After the Christchurch attack, New Zealand and Australia temporarily blocked access to 8chan and other sites that were spreading video of the bloodbath, but experts say this is akin to a game of whack-a-mole because whenever one site is shut down, another one pops up in its place. Not only could this tactic be ineffective, it may be counterproductive because it forces users to go deep underground where law enforcement cannot track them.
Any talk of censoring the internet also invariably brings up the debate over free speech versus public safety.
But Ardern says she hopes the Christchurch massacre galvanizes the international community to come together and curb the spread of radicalism online. “It cannot be a case of all profit, no responsibility,” the prime minister said of tech giants, which she doubts are willing to self-regulate at this point.
The ambassador said the issue “is exceptionally complicated” and admitted that she herself does not know enough about it to determine whether tech companies are capable of policing themselves or what form of government regulation is needed. But, she said, the complexity of the debate is no longer an excuse for avoiding it.
“We are an open, democratic society, as you are, so you can’t go too far toward controlling freedom of expression and freedom of speech,” she told us. “But at the same time, as the prime minister has recognized, we see examples of people who have been radicalized in quite a short period by [the internet]. It doesn’t seem acceptable to just keep turning a blind eye to that and say, ‘Oh well, it’s too difficult to do.’”
Banks noted that Europe’s General Data Protection Regulation (GDPR), for example, could serve as a global model for creating a framework for data privacy and internet accountability.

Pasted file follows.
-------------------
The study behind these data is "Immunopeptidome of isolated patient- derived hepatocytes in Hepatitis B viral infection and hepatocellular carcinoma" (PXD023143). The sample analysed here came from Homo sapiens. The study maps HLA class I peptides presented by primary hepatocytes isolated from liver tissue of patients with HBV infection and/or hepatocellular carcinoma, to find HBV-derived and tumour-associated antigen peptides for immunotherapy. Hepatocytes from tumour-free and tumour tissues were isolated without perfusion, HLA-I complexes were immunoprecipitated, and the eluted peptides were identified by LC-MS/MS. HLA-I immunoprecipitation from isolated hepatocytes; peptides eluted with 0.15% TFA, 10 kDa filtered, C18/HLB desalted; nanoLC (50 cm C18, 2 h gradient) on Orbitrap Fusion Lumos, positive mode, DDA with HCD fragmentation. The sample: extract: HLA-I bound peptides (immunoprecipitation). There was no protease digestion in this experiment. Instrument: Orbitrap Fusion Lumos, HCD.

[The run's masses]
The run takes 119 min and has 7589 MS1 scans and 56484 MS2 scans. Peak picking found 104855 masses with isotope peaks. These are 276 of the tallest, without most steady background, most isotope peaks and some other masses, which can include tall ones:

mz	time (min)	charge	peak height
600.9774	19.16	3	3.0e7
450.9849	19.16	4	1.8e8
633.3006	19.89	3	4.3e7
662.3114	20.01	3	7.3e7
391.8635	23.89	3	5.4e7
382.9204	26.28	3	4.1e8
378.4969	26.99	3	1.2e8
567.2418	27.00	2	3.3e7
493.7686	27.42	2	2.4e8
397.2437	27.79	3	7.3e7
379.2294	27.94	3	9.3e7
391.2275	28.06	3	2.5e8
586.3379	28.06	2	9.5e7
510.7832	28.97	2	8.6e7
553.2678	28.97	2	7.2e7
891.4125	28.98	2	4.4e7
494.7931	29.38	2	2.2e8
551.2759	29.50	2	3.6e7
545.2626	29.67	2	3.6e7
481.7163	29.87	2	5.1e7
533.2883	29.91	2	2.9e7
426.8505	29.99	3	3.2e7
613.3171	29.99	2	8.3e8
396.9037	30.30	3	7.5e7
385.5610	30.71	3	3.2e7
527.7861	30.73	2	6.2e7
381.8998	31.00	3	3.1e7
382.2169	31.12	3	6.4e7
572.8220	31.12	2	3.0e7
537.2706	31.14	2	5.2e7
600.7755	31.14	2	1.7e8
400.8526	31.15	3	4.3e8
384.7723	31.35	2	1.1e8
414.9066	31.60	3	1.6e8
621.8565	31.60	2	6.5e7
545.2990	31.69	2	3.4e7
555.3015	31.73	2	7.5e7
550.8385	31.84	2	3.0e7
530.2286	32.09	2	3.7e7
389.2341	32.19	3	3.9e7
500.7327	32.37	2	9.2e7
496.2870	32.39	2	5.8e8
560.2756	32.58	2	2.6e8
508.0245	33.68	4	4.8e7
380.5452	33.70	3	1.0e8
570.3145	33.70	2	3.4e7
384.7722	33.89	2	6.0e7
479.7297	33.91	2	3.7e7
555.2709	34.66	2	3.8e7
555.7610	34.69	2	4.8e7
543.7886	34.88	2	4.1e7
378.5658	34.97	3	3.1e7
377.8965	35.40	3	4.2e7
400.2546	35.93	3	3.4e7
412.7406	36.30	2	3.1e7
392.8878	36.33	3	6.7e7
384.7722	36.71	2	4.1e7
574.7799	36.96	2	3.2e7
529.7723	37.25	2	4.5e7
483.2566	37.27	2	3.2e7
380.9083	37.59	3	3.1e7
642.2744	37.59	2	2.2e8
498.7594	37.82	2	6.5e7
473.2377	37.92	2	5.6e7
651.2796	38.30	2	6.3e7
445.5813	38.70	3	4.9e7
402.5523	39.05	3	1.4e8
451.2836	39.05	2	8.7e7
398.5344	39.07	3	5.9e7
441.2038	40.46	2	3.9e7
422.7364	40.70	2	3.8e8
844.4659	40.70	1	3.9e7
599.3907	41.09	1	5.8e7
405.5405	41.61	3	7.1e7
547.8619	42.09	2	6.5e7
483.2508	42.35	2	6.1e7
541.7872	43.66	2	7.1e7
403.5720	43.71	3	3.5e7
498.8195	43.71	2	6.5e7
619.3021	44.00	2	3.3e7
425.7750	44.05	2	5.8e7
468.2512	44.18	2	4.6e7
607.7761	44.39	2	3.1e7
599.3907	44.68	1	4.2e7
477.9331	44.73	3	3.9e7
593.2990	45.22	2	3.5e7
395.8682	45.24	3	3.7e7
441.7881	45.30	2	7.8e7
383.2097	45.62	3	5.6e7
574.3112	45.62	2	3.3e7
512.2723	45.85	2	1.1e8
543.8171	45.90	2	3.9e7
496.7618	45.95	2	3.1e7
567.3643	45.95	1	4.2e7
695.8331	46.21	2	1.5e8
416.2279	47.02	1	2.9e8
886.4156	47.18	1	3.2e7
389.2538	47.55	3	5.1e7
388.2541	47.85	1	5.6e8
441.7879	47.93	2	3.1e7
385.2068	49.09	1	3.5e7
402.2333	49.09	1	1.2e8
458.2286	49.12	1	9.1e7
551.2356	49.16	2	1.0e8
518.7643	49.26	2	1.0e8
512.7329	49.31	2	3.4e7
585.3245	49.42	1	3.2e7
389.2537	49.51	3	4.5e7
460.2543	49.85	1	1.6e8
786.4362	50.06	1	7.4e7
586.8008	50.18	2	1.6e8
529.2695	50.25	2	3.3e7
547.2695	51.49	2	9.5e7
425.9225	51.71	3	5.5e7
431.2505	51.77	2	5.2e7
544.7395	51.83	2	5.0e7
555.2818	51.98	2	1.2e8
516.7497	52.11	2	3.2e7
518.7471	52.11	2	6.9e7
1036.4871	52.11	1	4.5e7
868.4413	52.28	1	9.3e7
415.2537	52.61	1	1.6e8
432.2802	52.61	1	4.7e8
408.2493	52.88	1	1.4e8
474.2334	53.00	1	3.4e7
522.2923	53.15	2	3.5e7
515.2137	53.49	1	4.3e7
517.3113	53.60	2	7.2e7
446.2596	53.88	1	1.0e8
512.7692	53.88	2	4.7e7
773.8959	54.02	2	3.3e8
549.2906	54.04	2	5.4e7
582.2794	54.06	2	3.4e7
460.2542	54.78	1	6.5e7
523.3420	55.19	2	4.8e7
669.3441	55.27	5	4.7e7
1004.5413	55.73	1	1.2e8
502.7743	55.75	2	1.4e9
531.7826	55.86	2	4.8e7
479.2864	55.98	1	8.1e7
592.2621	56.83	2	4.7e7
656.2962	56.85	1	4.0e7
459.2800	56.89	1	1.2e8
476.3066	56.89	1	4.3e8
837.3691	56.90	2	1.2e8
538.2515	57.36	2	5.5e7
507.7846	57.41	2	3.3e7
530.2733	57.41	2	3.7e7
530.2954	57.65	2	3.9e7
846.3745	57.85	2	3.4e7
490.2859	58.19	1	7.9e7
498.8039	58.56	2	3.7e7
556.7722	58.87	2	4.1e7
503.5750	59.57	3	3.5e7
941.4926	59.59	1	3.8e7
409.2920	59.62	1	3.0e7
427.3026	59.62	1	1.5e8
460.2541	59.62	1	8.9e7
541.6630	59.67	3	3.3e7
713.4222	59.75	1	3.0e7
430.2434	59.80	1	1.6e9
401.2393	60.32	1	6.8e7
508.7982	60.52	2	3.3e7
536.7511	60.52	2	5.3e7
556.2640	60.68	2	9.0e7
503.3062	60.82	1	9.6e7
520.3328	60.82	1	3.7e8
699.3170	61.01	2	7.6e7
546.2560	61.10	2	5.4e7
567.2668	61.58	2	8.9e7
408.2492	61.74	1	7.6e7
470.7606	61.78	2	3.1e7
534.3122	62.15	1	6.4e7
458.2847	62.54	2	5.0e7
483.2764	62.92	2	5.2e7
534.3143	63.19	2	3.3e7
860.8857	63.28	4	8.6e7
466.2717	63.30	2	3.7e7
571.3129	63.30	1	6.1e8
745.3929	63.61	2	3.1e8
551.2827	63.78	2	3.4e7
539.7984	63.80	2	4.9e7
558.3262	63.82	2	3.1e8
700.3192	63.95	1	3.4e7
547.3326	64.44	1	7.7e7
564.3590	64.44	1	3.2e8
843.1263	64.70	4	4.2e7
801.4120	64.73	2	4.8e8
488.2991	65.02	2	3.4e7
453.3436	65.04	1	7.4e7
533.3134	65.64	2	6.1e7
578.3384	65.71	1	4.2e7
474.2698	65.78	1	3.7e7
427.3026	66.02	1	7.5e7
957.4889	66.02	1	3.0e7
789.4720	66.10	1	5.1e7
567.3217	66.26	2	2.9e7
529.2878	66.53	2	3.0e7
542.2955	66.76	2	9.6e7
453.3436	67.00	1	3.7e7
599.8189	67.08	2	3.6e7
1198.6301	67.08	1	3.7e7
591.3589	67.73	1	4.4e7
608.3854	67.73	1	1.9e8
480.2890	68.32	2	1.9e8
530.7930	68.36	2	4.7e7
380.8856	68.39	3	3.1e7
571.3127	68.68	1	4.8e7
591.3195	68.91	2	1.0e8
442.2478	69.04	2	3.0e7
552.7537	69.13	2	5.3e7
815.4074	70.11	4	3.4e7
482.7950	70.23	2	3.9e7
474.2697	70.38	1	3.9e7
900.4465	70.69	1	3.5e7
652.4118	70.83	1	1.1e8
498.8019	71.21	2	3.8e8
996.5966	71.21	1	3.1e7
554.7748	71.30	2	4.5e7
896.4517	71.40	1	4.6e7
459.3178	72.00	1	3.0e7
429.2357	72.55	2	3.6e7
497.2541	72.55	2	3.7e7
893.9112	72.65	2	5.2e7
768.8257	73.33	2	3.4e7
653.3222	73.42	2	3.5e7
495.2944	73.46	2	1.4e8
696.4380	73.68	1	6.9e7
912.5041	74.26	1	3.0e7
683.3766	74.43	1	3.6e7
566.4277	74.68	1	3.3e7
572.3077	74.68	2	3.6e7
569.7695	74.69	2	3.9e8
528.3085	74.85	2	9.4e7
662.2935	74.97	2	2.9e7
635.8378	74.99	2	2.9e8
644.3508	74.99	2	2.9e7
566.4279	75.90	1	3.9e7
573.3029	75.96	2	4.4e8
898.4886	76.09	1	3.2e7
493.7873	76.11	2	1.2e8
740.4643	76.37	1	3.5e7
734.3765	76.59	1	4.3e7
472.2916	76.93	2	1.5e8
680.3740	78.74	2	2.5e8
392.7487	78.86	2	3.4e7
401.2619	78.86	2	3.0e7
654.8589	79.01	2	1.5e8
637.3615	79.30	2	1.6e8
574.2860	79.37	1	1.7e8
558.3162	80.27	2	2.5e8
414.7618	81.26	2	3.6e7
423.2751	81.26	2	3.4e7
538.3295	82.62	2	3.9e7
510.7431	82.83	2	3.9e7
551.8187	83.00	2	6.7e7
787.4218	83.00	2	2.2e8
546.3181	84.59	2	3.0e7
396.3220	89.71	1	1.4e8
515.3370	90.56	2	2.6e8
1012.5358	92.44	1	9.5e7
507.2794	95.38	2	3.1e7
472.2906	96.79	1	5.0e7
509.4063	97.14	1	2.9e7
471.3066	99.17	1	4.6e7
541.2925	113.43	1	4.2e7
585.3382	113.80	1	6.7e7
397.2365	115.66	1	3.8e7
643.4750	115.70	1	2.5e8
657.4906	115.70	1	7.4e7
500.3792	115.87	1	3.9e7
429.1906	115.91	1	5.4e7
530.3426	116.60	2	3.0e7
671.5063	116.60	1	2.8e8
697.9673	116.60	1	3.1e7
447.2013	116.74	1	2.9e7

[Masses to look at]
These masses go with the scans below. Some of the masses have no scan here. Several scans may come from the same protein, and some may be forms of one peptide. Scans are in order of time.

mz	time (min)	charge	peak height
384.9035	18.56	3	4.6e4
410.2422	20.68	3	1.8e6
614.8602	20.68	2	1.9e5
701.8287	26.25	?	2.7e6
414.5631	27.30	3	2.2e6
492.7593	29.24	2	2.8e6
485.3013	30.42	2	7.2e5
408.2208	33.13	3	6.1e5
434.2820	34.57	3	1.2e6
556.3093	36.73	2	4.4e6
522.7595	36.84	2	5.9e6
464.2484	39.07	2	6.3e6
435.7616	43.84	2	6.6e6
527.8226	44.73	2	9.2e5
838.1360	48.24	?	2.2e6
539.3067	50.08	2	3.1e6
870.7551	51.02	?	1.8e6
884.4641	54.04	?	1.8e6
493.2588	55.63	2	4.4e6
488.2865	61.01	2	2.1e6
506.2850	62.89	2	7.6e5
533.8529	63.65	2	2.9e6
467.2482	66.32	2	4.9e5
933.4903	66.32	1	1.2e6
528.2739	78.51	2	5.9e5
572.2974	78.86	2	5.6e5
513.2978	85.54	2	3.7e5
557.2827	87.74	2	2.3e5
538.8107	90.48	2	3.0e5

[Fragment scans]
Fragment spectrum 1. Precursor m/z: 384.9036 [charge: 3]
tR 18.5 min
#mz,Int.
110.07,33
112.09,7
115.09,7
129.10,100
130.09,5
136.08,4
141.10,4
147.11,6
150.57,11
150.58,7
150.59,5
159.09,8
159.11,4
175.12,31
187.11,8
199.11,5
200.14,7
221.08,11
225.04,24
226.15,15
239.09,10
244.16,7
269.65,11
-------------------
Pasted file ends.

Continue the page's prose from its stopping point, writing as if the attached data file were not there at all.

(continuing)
“It’s a challenge that our societies have not confronted before,” Banks conceded. But she said that’s exactly why her prime minister insists that the international community unite to address what is a worldwide problem.
If anyone could be a global advocate — and disruptor — for change, Ardern seems to fit the bill.
After her election as leader of the Labour Party in 2017, winning on a campaign based on “relentless positivity,” a wave of “Jacindamania” swept the country. Ardern even captured international attention not only for giving birth while in office, but for bringing her newborn baby to the U.N. General Assembly last September.
Ardern has also attracted attention for her emphasis on kindness in politics — a sharp contrast to the combative, divisive tactics embraced by right-wing populist parties that have attacked immigrants and minorities.
“In New Zealand, Ardern’s commitment to fighting child poverty and homelessness has come as a relief after years of relentless increases in both,” wrote Helen Clark, Ardern’s predecessor, in a recent essay for Foreign Policy. Among other policies, Clark praised Ardern for passing a family tax package that’s forecast to significantly reduce child poverty by 2021; offering refuge for 150 refugees stranded in Australia-run detention camps; and ending new permits for oil and gas exploration in New Zealand’s waters in an effort to combat climate change.
Banks said that slashing child poverty — which the prime minister has pledged to cut by half over the next decade — will be one of the main pillars of the budget, along with improving living standards; reducing domestic violence; lifting the economic performance of Māori and Pacifica peoples because they lag behind the national average; and addressing climate change.
On that note, Banks said climate change is a critical issue for New Zealand and the Pacific island region as a whole given its exposure to extreme weather events.
For example, she noted that New Zealand recently experienced severe bush fires in an area where none had ever broken out before. “The pattern of drought and relief from drought is also changing and speeding up — in other words more frequent drought. And all the messages to the farming community are to become more resilient, to look at better ways of water management and pasture management. So there is definitely a built-in assumption that we’re going to have to deal with more of this.”
The island nation is also instituting a raft of other ambitious initiatives. It already relies heavily on renewables and is committed to net-zero carbon emissions by 2050 or sooner. There’s also a plan to plant 1 billion trees over the next decade to sequester carbon emissions. “So the focus of the government is both trying to suck up some of the carbon that we’re producing while at the same time trying to reduce it,” Banks said.